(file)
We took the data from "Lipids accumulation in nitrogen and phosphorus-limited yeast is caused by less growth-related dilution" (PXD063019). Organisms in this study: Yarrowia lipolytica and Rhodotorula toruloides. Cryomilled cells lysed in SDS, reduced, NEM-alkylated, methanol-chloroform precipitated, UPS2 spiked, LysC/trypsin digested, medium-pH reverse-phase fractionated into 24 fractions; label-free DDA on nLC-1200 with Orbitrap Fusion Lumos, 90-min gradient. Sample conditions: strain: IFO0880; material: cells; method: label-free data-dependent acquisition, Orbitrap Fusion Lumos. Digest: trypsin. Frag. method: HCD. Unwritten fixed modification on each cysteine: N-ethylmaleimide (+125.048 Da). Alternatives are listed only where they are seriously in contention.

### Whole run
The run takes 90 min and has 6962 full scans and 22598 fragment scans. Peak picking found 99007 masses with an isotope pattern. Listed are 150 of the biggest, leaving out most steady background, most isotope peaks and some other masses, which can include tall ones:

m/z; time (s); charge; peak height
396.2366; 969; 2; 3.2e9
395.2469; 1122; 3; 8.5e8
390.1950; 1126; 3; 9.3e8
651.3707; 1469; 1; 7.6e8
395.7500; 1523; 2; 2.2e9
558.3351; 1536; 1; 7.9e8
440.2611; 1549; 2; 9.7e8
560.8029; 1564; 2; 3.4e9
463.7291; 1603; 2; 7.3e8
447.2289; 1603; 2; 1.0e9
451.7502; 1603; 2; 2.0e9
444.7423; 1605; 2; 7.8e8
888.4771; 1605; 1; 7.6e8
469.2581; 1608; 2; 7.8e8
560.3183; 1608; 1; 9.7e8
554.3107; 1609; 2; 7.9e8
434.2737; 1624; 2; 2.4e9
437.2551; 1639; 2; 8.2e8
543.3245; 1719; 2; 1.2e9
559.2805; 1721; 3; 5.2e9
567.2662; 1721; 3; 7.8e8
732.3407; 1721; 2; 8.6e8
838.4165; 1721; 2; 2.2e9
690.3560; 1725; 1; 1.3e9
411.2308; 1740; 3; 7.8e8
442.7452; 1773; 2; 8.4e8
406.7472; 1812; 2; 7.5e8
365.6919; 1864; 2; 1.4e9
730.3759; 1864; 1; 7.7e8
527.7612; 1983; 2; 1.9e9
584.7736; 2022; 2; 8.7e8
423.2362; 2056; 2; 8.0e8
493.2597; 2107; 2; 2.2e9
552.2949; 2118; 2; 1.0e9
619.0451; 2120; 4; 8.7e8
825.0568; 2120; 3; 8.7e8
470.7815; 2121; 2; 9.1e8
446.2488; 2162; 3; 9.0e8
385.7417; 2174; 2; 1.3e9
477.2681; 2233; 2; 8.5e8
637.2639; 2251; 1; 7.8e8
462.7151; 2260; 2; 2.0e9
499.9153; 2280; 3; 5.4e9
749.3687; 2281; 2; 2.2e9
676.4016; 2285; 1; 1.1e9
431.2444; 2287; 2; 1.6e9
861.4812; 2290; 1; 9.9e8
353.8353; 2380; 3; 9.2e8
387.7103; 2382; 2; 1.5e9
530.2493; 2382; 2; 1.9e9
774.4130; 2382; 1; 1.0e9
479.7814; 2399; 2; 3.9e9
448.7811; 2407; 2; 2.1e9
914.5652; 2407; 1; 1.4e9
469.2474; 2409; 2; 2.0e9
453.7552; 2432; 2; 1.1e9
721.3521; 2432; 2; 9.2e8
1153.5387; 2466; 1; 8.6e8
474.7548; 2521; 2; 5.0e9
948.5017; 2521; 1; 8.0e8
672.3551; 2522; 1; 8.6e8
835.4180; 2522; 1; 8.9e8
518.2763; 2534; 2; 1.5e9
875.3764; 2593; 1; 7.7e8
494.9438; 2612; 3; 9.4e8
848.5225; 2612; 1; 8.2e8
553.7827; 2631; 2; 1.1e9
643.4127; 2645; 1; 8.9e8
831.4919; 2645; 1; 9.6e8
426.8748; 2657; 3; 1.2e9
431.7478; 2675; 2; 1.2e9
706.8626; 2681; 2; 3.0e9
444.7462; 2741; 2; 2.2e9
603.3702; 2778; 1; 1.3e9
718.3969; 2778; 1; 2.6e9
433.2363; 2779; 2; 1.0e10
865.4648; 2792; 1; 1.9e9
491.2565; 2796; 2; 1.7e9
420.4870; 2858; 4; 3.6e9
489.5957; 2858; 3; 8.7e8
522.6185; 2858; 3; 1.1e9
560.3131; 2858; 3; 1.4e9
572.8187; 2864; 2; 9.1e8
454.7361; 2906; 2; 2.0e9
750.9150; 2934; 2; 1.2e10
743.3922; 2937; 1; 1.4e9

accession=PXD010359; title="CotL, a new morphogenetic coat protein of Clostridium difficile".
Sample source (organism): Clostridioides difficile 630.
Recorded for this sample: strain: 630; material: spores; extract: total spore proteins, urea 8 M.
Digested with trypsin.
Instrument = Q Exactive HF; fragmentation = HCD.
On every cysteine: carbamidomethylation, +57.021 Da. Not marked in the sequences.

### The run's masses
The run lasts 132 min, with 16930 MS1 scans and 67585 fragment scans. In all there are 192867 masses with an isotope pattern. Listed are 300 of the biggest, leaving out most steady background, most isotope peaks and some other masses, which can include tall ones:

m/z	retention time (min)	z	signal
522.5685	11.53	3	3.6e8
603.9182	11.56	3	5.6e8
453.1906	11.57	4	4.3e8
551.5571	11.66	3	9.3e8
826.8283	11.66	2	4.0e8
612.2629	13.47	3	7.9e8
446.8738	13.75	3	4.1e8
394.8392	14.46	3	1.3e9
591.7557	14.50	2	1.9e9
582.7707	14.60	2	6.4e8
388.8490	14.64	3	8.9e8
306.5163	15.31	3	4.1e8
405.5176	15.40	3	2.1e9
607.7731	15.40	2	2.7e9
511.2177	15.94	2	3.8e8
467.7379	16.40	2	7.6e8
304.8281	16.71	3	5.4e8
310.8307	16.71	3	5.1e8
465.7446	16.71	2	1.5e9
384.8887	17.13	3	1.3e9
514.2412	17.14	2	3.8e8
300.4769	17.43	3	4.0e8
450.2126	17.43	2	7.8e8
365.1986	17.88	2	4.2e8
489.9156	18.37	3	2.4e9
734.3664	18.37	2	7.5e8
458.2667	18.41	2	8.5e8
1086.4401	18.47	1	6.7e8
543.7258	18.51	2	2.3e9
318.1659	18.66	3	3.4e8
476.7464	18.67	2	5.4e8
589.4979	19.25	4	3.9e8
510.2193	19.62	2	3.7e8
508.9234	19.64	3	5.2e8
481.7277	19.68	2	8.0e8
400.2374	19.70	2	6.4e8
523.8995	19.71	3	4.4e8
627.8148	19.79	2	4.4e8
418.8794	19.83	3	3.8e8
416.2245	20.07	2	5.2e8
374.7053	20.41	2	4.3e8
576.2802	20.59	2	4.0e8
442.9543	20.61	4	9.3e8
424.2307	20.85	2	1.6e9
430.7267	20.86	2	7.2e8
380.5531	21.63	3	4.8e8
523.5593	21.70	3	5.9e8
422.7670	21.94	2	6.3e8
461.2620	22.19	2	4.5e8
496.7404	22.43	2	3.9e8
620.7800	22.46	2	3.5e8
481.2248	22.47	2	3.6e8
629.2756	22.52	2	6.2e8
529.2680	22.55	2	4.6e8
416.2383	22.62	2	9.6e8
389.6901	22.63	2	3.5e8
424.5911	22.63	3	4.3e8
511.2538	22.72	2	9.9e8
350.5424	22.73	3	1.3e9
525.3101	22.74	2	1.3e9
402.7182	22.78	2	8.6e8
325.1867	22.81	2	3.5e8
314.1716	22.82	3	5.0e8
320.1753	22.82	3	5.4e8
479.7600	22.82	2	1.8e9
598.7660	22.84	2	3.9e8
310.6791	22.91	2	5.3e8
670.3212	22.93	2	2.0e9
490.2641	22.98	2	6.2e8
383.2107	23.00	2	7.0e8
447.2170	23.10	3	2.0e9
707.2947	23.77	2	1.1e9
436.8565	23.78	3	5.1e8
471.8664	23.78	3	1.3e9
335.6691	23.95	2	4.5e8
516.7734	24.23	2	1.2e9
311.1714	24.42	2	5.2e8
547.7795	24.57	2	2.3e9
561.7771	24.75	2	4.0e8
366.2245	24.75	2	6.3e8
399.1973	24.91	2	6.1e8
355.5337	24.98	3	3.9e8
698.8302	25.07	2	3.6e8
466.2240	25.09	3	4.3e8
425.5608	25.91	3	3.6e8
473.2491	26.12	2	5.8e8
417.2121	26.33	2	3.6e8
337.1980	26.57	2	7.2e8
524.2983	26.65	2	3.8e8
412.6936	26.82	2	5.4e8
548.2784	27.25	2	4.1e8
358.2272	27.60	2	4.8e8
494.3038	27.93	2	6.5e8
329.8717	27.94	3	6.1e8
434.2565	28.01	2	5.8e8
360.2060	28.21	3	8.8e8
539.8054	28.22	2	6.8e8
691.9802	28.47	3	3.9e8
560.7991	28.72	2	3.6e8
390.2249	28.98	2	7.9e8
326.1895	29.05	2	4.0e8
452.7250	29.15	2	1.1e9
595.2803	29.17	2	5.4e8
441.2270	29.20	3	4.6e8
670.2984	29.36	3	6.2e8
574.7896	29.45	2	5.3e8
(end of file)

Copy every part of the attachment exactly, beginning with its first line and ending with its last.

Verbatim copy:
We took the data from "Lipids accumulation in nitrogen and phosphorus-limited yeast is caused by less growth-related dilution" (PXD063019). Organisms in this study: Yarrowia lipolytica and Rhodotorula toruloides. Cryomilled cells lysed in SDS, reduced, NEM-alkylated, methanol-chloroform precipitated, UPS2 spiked, LysC/trypsin digested, medium-pH reverse-phase fractionated into 24 fractions; label-free DDA on nLC-1200 with Orbitrap Fusion Lumos, 90-min gradient. Sample conditions: strain: IFO0880; material: cells; method: label-free data-dependent acquisition, Orbitrap Fusion Lumos. Digest: trypsin. Frag. method: HCD. Unwritten fixed modification on each cysteine: N-ethylmaleimide (+125.048 Da). Alternatives are listed only where they are seriously in contention.

### Whole run
The run takes 90 min and has 6962 full scans and 22598 fragment scans. Peak picking found 99007 masses with an isotope pattern. Listed are 150 of the biggest, leaving out most steady background, most isotope peaks and some other masses, which can include tall ones:

m/z; time (s); charge; peak height
396.2366; 969; 2; 3.2e9
395.2469; 1122; 3; 8.5e8
390.1950; 1126; 3; 9.3e8
651.3707; 1469; 1; 7.6e8
395.7500; 1523; 2; 2.2e9
558.3351; 1536; 1; 7.9e8
440.2611; 1549; 2; 9.7e8
560.8029; 1564; 2; 3.4e9
463.7291; 1603; 2; 7.3e8
447.2289; 1603; 2; 1.0e9
451.7502; 1603; 2; 2.0e9
444.7423; 1605; 2; 7.8e8
888.4771; 1605; 1; 7.6e8
469.2581; 1608; 2; 7.8e8
560.3183; 1608; 1; 9.7e8
554.3107; 1609; 2; 7.9e8
434.2737; 1624; 2; 2.4e9
437.2551; 1639; 2; 8.2e8
543.3245; 1719; 2; 1.2e9
559.2805; 1721; 3; 5.2e9
567.2662; 1721; 3; 7.8e8
732.3407; 1721; 2; 8.6e8
838.4165; 1721; 2; 2.2e9
690.3560; 1725; 1; 1.3e9
411.2308; 1740; 3; 7.8e8
442.7452; 1773; 2; 8.4e8
406.7472; 1812; 2; 7.5e8
365.6919; 1864; 2; 1.4e9
730.3759; 1864; 1; 7.7e8
527.7612; 1983; 2; 1.9e9
584.7736; 2022; 2; 8.7e8
423.2362; 2056; 2; 8.0e8
493.2597; 2107; 2; 2.2e9
552.2949; 2118; 2; 1.0e9
619.0451; 2120; 4; 8.7e8
825.0568; 2120; 3; 8.7e8
470.7815; 2121; 2; 9.1e8
446.2488; 2162; 3; 9.0e8
385.7417; 2174; 2; 1.3e9
477.2681; 2233; 2; 8.5e8
637.2639; 2251; 1; 7.8e8
462.7151; 2260; 2; 2.0e9
499.9153; 2280; 3; 5.4e9
749.3687; 2281; 2; 2.2e9
676.4016; 2285; 1; 1.1e9
431.2444; 2287; 2; 1.6e9
861.4812; 2290; 1; 9.9e8
353.8353; 2380; 3; 9.2e8
387.7103; 2382; 2; 1.5e9
530.2493; 2382; 2; 1.9e9
774.4130; 2382; 1; 1.0e9
479.7814; 2399; 2; 3.9e9
448.7811; 2407; 2; 2.1e9
914.5652; 2407; 1; 1.4e9
469.2474; 2409; 2; 2.0e9
453.7552; 2432; 2; 1.1e9
721.3521; 2432; 2; 9.2e8
1153.5387; 2466; 1; 8.6e8
474.7548; 2521; 2; 5.0e9
948.5017; 2521; 1; 8.0e8
672.3551; 2522; 1; 8.6e8
835.4180; 2522; 1; 8.9e8
518.2763; 2534; 2; 1.5e9
875.3764; 2593; 1; 7.7e8
494.9438; 2612; 3; 9.4e8
848.5225; 2612; 1; 8.2e8
553.7827; 2631; 2; 1.1e9
643.4127; 2645; 1; 8.9e8
831.4919; 2645; 1; 9.6e8
426.8748; 2657; 3; 1.2e9
431.7478; 2675; 2; 1.2e9
706.8626; 2681; 2; 3.0e9
444.7462; 2741; 2; 2.2e9
603.3702; 2778; 1; 1.3e9
718.3969; 2778; 1; 2.6e9
433.2363; 2779; 2; 1.0e10
865.4648; 2792; 1; 1.9e9
491.2565; 2796; 2; 1.7e9
420.4870; 2858; 4; 3.6e9
489.5957; 2858; 3; 8.7e8
522.6185; 2858; 3; 1.1e9
560.3131; 2858; 3; 1.4e9
572.8187; 2864; 2; 9.1e8
454.7361; 2906; 2; 2.0e9
750.9150; 2934; 2; 1.2e10
743.3922; 2937; 1; 1.4e9

accession=PXD010359; title="CotL, a new morphogenetic coat protein of Clostridium difficile".
Sample source (organism): Clostridioides difficile 630.
Recorded for this sample: strain: 630; material: spores; extract: total spore proteins, urea 8 M.
Digested with trypsin.
Instrument = Q Exactive HF; fragmentation = HCD.
On every cysteine: carbamidomethylation, +57.021 Da. Not marked in the sequences.

### The run's masses
The run lasts 132 min, with 16930 MS1 scans and 67585 fragment scans. In all there are 192867 masses with an isotope pattern. Listed are 300 of the biggest, leaving out most steady background, most isotope peaks and some other masses, which can include tall ones:

m/z	retention time (min)	z	signal
522.5685	11.53	3	3.6e8
603.9182	11.56	3	5.6e8
453.1906	11.57	4	4.3e8
551.5571	11.66	3	9.3e8
826.8283	11.66	2	4.0e8
612.2629	13.47	3	7.9e8
446.8738	13.75	3	4.1e8
394.8392	14.46	3	1.3e9
591.7557	14.50	2	1.9e9
582.7707	14.60	2	6.4e8
388.8490	14.64	3	8.9e8
306.5163	15.31	3	4.1e8
405.5176	15.40	3	2.1e9
607.7731	15.40	2	2.7e9
511.2177	15.94	2	3.8e8
467.7379	16.40	2	7.6e8
304.8281	16.71	3	5.4e8
310.8307	16.71	3	5.1e8
465.7446	16.71	2	1.5e9
384.8887	17.13	3	1.3e9
514.2412	17.14	2	3.8e8
300.4769	17.43	3	4.0e8
450.2126	17.43	2	7.8e8
365.1986	17.88	2	4.2e8
489.9156	18.37	3	2.4e9
734.3664	18.37	2	7.5e8
458.2667	18.41	2	8.5e8
1086.4401	18.47	1	6.7e8
543.7258	18.51	2	2.3e9
318.1659	18.66	3	3.4e8
476.7464	18.67	2	5.4e8
589.4979	19.25	4	3.9e8
510.2193	19.62	2	3.7e8
508.9234	19.64	3	5.2e8
481.7277	19.68	2	8.0e8
400.2374	19.70	2	6.4e8
523.8995	19.71	3	4.4e8
627.8148	19.79	2	4.4e8
418.8794	19.83	3	3.8e8
416.2245	20.07	2	5.2e8
374.7053	20.41	2	4.3e8
576.2802	20.59	2	4.0e8
442.9543	20.61	4	9.3e8
424.2307	20.85	2	1.6e9
430.7267	20.86	2	7.2e8
380.5531	21.63	3	4.8e8
523.5593	21.70	3	5.9e8
422.7670	21.94	2	6.3e8
461.2620	22.19	2	4.5e8
496.7404	22.43	2	3.9e8
620.7800	22.46	2	3.5e8
481.2248	22.47	2	3.6e8
629.2756	22.52	2	6.2e8
529.2680	22.55	2	4.6e8
416.2383	22.62	2	9.6e8
389.6901	22.63	2	3.5e8
424.5911	22.63	3	4.3e8
511.2538	22.72	2	9.9e8
350.5424	22.73	3	1.3e9
525.3101	22.74	2	1.3e9
402.7182	22.78	2	8.6e8
325.1867	22.81	2	3.5e8
314.1716	22.82	3	5.0e8
320.1753	22.82	3	5.4e8
479.7600	22.82	2	1.8e9
598.7660	22.84	2	3.9e8
310.6791	22.91	2	5.3e8
670.3212	22.93	2	2.0e9
490.2641	22.98	2	6.2e8
383.2107	23.00	2	7.0e8
447.2170	23.10	3	2.0e9
707.2947	23.77	2	1.1e9
436.8565	23.78	3	5.1e8
471.8664	23.78	3	1.3e9
335.6691	23.95	2	4.5e8
516.7734	24.23	2	1.2e9
311.1714	24.42	2	5.2e8
547.7795	24.57	2	2.3e9
561.7771	24.75	2	4.0e8
366.2245	24.75	2	6.3e8
399.1973	24.91	2	6.1e8
355.5337	24.98	3	3.9e8
698.8302	25.07	2	3.6e8
466.2240	25.09	3	4.3e8
425.5608	25.91	3	3.6e8
473.2491	26.12	2	5.8e8
417.2121	26.33	2	3.6e8
337.1980	26.57	2	7.2e8
524.2983	26.65	2	3.8e8
412.6936	26.82	2	5.4e8
548.2784	27.25	2	4.1e8
358.2272	27.60	2	4.8e8
494.3038	27.93	2	6.5e8
329.8717	27.94	3	6.1e8
434.2565	28.01	2	5.8e8
360.2060	28.21	3	8.8e8
539.8054	28.22	2	6.8e8
691.9802	28.47	3	3.9e8
560.7991	28.72	2	3.6e8
390.2249	28.98	2	7.9e8
326.1895	29.05	2	4.0e8
452.7250	29.15	2	1.1e9
595.2803	29.17	2	5.4e8
441.2270	29.20	3	4.6e8
670.2984	29.36	3	6.2e8
574.7896	29.45	2	5.3e8